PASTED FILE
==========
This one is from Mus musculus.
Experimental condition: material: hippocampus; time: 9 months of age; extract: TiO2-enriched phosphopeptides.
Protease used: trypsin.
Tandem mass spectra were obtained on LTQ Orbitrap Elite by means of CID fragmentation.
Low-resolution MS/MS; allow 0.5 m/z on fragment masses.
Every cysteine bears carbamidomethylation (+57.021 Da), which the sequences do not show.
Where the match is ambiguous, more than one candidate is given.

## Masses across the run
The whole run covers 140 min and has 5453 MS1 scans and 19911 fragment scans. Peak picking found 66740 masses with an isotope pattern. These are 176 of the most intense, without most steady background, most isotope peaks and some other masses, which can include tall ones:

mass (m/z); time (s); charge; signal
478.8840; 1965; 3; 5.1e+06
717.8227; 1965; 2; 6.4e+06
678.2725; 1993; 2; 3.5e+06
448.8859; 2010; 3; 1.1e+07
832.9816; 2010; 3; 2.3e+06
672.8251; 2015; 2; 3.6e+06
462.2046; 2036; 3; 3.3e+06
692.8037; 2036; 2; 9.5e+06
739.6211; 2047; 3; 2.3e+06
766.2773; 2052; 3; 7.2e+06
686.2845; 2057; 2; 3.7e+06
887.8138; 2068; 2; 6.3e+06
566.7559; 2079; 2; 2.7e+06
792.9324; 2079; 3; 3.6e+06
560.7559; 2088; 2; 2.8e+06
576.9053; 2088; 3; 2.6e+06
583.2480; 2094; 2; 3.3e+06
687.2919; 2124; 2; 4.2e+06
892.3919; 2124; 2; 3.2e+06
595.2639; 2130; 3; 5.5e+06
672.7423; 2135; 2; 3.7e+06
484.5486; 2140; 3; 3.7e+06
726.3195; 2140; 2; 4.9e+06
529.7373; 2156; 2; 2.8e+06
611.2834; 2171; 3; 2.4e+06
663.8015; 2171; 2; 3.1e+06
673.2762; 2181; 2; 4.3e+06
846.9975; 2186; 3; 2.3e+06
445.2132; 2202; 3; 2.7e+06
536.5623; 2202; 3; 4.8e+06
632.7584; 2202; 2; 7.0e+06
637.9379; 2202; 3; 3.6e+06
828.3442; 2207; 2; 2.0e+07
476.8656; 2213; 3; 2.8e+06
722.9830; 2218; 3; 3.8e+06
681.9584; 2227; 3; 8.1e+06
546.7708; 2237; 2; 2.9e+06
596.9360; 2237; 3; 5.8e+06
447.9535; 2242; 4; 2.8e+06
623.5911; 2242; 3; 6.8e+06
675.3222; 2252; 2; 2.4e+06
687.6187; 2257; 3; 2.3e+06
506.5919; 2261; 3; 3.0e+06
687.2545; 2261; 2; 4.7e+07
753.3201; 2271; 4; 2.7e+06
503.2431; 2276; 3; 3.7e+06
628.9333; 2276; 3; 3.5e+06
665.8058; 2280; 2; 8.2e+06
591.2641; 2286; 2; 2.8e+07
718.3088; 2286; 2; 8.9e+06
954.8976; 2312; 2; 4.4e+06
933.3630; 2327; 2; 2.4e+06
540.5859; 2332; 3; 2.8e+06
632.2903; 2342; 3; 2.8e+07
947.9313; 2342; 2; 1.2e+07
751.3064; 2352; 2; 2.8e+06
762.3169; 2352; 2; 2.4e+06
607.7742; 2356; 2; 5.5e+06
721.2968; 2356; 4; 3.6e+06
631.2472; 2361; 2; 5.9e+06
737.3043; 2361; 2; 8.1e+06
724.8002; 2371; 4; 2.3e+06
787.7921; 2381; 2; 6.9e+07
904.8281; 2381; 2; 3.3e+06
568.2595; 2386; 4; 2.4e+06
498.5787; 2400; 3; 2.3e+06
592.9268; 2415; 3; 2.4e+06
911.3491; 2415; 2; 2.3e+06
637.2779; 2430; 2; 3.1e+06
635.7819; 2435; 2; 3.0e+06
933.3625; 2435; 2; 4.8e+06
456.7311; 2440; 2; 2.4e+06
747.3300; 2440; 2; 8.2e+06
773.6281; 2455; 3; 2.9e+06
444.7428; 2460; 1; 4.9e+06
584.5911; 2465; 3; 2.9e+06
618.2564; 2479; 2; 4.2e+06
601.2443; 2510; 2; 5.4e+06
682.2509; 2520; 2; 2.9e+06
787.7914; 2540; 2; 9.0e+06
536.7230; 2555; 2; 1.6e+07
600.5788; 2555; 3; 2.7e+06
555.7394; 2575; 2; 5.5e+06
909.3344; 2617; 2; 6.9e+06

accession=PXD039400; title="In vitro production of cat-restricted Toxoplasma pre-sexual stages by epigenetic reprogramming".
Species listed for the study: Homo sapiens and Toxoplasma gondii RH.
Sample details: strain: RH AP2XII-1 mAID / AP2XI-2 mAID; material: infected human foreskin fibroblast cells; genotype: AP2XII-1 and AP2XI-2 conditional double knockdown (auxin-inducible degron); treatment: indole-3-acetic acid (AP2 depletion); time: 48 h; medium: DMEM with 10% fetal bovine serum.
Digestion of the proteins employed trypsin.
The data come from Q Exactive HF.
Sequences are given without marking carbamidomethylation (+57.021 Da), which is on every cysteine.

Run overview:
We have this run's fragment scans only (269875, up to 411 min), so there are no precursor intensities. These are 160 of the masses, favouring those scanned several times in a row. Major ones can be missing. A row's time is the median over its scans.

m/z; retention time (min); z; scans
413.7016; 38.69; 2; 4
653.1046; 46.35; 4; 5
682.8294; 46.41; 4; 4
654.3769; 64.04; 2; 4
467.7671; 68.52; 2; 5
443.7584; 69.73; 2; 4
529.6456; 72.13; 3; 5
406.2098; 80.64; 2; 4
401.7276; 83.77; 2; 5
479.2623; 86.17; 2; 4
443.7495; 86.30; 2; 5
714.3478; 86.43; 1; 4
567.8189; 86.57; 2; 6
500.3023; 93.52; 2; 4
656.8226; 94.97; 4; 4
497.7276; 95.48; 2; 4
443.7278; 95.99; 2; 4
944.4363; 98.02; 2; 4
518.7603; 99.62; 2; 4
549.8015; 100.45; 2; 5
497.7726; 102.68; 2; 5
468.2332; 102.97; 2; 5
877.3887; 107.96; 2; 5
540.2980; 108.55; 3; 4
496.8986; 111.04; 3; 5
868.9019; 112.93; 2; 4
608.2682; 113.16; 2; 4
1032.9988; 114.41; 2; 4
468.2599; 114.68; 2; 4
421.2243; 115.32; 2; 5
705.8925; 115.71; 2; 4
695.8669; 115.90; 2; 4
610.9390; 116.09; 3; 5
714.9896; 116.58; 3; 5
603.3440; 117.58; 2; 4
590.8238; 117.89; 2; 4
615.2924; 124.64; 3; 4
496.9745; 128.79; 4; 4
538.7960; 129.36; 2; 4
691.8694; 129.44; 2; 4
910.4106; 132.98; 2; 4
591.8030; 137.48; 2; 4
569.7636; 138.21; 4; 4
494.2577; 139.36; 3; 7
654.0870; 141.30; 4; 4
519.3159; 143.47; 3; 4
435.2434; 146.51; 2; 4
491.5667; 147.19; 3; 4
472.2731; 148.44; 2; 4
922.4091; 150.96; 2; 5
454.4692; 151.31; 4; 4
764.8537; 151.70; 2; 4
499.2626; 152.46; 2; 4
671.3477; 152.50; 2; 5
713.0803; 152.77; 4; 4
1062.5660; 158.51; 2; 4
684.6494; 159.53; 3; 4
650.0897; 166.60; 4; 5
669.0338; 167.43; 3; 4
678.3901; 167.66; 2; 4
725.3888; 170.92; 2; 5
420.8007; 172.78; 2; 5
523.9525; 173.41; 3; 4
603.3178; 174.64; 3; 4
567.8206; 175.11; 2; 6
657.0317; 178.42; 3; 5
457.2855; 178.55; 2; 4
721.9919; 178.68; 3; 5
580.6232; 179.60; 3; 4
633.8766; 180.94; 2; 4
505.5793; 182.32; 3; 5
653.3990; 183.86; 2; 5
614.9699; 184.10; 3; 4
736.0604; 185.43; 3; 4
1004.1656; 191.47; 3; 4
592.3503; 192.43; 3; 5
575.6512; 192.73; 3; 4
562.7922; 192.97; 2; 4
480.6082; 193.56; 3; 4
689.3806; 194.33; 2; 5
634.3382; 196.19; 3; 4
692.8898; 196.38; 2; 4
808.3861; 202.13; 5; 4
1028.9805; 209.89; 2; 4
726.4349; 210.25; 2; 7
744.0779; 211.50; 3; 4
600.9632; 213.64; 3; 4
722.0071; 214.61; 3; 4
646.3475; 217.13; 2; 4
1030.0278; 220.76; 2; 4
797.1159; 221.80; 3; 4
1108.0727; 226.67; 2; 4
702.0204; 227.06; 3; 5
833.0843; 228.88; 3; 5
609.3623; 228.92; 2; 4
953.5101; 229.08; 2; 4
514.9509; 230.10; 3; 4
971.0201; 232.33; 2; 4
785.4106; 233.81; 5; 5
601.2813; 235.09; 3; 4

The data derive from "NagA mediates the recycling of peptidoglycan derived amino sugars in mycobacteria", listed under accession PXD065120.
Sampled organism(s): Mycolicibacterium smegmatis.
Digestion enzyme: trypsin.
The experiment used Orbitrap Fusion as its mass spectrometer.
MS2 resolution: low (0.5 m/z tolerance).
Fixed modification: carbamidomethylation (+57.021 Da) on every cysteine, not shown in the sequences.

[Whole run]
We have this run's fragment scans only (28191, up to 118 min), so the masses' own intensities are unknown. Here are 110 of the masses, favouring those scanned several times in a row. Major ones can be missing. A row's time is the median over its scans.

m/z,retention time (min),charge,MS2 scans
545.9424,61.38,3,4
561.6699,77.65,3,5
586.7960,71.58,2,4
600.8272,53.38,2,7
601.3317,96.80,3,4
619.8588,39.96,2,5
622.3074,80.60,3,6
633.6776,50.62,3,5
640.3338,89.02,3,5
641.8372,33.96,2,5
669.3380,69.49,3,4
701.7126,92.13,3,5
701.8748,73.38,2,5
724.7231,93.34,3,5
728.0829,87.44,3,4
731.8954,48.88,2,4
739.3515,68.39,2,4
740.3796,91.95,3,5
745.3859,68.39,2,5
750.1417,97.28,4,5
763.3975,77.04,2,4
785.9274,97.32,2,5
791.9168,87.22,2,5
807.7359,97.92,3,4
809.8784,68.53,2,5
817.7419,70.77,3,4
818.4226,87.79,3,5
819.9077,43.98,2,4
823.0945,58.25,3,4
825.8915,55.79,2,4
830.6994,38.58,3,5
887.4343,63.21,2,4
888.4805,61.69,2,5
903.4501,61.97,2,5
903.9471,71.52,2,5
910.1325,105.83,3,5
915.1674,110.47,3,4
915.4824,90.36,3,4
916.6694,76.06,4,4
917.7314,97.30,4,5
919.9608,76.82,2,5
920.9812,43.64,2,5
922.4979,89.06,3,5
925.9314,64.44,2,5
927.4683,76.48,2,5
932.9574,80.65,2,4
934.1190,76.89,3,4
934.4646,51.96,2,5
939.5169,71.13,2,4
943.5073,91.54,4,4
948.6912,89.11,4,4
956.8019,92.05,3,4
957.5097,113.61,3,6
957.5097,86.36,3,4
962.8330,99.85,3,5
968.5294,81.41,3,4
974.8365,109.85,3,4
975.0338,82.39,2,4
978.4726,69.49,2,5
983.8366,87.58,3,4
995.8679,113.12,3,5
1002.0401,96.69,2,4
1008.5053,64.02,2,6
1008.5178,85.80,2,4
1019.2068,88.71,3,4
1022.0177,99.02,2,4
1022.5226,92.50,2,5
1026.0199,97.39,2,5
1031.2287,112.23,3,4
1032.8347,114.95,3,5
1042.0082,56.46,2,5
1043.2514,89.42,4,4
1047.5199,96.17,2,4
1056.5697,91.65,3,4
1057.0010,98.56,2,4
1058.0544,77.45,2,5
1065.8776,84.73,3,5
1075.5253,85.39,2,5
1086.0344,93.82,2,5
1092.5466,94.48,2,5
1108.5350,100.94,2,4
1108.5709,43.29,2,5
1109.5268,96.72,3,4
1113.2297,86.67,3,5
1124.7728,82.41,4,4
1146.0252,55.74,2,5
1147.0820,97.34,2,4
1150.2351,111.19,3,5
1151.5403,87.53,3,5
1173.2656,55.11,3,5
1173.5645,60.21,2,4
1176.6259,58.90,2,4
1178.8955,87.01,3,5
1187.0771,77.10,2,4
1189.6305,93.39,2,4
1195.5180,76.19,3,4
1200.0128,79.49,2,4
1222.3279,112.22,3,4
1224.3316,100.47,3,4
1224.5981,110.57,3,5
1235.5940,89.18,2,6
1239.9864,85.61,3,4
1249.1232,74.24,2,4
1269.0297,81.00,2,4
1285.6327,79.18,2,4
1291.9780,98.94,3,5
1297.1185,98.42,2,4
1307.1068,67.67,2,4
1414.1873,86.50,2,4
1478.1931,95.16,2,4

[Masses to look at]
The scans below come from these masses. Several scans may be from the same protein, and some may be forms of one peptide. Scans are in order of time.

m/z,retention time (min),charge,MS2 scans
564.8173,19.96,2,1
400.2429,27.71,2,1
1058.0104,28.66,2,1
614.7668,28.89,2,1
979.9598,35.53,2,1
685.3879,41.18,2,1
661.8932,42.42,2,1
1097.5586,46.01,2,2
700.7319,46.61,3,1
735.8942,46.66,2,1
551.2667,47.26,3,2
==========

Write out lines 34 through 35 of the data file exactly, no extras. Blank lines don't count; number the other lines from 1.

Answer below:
529.7373; 2156; 2; 2.8e+06
611.2834; 2171; 3; 2.4e+06